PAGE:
Pakistan (MNN) — Multiple reports confirm more terrorist attacks against “soft targets” in Pakistan — activity hubs for minorities like schools and churches — are imminent.
This means Pakistani minorities like Christians and Shia Muslims are increasingly at-risk. Will the military, which has effectively taken control of Pakistan, be able to protect them?
“Perhaps,” says Bruce Allen with Forgotten Missionaries International. “They have more personnel, more training, to take care of that.”
And yet, FMI contacts say another church was just attacked, not far from where last week’s bombing took place. Find details here. Furthermore, according to Reuters, a bomb exploded outside a Shia mosque in Karachi immediately following Friday prayers.
Please ask the Lord to protect His followers in Pakistan. Pray that terrorist attacks will not hinder Gospel growth.
A “soft” coup
Pakistan’s history is full of oft-bloody coups and instability. But, this one is a little different.
“Usually when we hear about a coup anywhere in the world, we think of revolution in the streets and lots of bloodshed,” observes Allen.
“But, a soft coup is one where there’s a shift in leadership and yet there’s been no overt revolution.”
Last summer, Pakistan’s military bartered with Prime Minister Nawaz Sharif for control of national security and foreign policy. The grip of armed services became more obvious following December’s terrorist attack on an army school in Peshawar and the introduction of a new National Action Plan.
“[Sharif] stays on as a figurehead; you’ll see him making speeches, but he’s always flanked by the Army Chief of Staff, or some other military top brass,” Allen explains. “He’s more of a puppet at this point.”
Protecting Pakistani minorities
No matter who is at Pakistan’s helm, the question remains: will Christians and other minorities receive protection from impending danger?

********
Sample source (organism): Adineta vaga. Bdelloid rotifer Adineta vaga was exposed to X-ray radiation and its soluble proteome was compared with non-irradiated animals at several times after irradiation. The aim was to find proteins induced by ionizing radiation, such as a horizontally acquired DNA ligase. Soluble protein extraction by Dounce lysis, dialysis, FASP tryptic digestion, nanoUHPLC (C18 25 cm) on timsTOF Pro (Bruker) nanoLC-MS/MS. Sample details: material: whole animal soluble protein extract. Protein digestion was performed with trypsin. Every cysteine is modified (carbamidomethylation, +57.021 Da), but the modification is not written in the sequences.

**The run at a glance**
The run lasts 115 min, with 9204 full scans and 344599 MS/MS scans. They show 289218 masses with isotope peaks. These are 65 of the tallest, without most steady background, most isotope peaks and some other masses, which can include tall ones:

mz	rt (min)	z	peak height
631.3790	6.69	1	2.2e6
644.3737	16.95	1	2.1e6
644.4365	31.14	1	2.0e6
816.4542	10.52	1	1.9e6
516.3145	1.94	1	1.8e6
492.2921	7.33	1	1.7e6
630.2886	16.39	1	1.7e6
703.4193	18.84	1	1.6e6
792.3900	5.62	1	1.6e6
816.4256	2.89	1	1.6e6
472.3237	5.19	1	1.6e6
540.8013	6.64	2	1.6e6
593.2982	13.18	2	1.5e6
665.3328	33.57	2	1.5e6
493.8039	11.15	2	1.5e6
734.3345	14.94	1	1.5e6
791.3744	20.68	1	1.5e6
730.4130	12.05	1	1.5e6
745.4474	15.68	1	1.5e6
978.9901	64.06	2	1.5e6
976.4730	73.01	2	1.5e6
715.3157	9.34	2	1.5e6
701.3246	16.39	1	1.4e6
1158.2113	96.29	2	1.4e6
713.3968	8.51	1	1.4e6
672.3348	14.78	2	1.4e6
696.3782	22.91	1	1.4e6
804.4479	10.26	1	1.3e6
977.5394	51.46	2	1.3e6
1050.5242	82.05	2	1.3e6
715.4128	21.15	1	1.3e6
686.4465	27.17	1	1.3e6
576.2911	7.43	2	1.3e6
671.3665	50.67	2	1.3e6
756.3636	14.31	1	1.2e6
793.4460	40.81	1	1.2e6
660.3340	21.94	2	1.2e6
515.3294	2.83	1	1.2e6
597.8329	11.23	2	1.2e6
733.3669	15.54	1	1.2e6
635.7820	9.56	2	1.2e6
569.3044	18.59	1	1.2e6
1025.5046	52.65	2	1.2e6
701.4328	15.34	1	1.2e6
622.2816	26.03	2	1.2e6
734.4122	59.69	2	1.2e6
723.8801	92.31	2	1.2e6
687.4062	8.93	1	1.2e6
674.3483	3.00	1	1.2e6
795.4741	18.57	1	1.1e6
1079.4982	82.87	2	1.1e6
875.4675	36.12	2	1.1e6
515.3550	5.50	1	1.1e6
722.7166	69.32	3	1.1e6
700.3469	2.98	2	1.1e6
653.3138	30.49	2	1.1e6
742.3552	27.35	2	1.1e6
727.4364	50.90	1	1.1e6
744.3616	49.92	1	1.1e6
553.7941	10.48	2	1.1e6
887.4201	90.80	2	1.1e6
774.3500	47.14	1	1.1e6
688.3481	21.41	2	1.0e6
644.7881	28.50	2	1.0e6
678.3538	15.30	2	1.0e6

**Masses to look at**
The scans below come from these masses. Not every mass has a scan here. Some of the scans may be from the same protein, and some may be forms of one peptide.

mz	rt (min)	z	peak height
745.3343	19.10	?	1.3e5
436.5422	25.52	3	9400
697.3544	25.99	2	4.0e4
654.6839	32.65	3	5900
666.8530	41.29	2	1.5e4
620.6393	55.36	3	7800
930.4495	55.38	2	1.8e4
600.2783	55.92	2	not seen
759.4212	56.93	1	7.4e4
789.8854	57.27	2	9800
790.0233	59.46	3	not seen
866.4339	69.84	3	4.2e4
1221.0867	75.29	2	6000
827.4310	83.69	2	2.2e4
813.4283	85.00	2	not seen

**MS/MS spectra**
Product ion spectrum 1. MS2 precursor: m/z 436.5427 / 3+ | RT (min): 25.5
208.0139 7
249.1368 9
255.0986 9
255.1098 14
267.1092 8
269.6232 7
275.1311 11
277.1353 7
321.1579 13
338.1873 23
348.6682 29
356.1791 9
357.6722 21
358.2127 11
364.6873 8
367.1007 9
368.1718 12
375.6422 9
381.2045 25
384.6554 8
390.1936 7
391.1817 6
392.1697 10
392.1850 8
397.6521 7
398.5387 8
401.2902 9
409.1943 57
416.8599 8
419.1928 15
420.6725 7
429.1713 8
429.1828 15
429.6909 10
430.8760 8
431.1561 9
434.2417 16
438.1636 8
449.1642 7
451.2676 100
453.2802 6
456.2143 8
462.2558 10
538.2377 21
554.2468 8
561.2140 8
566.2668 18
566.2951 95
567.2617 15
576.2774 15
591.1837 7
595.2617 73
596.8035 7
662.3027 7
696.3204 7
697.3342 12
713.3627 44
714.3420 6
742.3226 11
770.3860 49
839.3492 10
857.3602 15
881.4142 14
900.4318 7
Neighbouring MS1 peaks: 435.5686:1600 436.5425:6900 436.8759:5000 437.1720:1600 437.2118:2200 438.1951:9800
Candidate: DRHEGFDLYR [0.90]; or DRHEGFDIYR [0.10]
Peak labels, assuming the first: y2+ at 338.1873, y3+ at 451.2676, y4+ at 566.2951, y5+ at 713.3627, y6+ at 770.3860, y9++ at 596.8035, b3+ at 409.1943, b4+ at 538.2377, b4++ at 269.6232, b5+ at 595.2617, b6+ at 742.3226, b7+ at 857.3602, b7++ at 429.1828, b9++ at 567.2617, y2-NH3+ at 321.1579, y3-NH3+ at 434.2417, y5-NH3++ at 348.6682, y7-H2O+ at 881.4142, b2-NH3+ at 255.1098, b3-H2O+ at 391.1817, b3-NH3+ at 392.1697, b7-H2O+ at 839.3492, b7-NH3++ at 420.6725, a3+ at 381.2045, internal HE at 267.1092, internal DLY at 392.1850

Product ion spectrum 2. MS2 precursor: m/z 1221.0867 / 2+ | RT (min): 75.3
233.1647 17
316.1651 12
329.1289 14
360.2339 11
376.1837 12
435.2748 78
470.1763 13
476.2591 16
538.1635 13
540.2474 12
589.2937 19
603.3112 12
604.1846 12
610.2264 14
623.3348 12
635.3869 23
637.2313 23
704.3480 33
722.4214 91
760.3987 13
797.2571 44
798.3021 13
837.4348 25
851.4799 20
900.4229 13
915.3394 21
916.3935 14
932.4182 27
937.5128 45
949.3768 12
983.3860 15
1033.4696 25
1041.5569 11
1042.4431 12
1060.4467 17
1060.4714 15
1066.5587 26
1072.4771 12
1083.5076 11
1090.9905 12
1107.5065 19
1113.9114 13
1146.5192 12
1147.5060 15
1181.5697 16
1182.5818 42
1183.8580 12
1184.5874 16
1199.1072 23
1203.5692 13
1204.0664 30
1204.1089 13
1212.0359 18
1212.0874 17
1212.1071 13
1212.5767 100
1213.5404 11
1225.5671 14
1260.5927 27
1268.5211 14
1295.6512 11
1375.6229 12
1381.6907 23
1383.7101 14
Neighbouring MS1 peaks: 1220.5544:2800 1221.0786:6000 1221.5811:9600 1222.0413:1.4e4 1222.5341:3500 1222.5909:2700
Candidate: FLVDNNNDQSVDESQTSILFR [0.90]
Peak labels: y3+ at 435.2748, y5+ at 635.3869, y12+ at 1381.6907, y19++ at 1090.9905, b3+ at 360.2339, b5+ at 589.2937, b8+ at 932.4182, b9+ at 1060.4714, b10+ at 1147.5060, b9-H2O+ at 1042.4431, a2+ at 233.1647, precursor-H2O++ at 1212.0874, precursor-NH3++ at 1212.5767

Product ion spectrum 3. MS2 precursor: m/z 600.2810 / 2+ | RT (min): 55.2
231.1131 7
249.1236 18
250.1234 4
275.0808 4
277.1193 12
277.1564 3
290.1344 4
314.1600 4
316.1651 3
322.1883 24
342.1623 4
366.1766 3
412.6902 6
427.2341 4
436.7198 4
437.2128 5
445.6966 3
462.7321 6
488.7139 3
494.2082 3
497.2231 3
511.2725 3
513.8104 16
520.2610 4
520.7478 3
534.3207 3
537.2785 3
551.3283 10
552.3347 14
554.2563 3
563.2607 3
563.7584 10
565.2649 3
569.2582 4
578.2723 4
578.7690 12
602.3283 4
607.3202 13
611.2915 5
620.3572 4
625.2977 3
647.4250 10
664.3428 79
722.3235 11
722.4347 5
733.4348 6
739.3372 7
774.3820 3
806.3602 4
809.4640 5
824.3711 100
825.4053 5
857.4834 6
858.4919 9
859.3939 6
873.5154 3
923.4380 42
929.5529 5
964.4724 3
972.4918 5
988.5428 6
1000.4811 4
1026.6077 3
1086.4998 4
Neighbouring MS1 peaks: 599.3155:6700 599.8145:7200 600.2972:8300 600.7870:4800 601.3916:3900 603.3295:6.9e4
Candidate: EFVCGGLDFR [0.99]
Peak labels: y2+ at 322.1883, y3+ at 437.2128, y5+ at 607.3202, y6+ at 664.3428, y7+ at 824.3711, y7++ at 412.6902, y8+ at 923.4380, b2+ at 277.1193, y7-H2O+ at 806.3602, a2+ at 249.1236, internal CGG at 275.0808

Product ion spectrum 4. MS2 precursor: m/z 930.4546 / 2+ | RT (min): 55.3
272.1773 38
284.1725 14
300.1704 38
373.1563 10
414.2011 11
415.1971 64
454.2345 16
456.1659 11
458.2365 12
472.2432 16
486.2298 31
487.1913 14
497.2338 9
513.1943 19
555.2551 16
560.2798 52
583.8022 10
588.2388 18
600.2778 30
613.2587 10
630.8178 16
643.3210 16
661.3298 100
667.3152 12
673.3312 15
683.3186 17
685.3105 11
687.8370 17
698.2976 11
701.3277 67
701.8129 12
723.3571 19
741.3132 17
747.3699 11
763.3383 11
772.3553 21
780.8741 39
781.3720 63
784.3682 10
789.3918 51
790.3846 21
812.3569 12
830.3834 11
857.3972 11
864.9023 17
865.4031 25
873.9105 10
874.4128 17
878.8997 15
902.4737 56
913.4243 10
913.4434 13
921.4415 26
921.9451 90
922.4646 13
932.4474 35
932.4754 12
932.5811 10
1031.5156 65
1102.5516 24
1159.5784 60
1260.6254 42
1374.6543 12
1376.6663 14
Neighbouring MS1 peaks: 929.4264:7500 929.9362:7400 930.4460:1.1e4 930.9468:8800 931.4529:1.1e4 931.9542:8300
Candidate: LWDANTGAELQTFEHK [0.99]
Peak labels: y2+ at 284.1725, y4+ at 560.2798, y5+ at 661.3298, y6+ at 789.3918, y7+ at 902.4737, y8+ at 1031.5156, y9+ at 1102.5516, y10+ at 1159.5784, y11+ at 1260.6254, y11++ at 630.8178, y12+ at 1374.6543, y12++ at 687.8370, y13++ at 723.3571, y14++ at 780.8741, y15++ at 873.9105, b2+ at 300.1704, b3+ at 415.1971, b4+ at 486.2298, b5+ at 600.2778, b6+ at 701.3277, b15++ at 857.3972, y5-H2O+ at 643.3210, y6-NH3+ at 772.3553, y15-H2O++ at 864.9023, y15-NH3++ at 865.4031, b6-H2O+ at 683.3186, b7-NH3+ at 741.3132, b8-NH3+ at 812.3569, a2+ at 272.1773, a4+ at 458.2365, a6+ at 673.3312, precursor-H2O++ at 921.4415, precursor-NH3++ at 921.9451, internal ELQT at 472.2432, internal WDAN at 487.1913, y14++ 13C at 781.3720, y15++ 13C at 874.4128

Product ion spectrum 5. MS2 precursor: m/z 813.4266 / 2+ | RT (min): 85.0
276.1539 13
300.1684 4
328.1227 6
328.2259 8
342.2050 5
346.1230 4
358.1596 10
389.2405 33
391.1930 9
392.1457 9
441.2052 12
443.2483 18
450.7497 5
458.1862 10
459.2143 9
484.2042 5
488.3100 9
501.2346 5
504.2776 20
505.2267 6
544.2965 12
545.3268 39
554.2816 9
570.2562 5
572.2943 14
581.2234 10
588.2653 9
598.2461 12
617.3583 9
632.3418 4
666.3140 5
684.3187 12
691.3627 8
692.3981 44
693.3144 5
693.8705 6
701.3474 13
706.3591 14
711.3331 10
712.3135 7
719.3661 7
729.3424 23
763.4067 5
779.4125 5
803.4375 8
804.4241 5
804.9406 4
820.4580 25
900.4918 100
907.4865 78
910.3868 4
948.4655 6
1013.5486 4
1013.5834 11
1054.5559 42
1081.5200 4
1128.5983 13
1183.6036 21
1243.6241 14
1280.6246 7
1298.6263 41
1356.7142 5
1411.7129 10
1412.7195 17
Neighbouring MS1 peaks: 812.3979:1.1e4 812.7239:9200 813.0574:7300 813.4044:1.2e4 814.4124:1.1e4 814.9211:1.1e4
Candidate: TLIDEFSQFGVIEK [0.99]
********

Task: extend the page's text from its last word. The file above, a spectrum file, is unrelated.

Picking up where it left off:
The Pakistani government certainly doesn’t have a good track record. Last week’s church bombing was one of many that undoubtedly could have been prevented. Government negligence was partly why many hurting Christians took to the streets of Youhanabad following the attack.
“Two days before the incident, there were [chalk] writings on walls that were supporting terrorist activity–specifically ISIS,” Allen told MNN last week.
“There was just a sense of ‘boiling over’ [that] was going to occur here soon, and the authorities just were not prepared to deal with that; or, [they] turned a blind eye to it.”
Pakistani schools, another “soft target,” are taking extra security measures; in many cases, with government help. Walls are being built higher, barbed wire fences are being installed, and police are giving arms training to teachers.
“The schools at least have some funding to do that, but in many cases, the churches have a very difficult time coming up with new security protocols,” shares Allen.
Now, more than ever, it’s time to stand alongside fellow Christians in Pakistan.
First and foremost, Pakistani believers need our prayers.
“We have brothers and sisters who are begging for us just to be praying for them,” Allen says.
“Pray for the wisdom of Christian leaders, so that they know how to guide their congregations through such turbulent times. Pray for their courage. Pray that they experience God’s provision.”
Your financial support can help meet the physical needs of Gospel workers.
“Whether you’re a pastor or you’re a laborer, if there’s terror in the streets, it’s difficult to get to work and make your own income,” says Allen.
Through FMI, your family can partner with a pastor and his congregation through sponsorship. You could also help with transportation needs, women’s discipleship and training.
“Only a few of us can actually ever get into Pakistan,” admits Allen. “But, using FMI’s strategy, we’re empowering the Christian leaders who are already there.”
As of February, FMI was supporting 39 Gospel workers in Pakistan. Today, there are more than 24 Gospel workers “waiting in the wings.”
“These are people who are passionate about the Gospel, who want to care for God’s people; they’re just saying, ‘Will you help us do that job please?'” says Allen.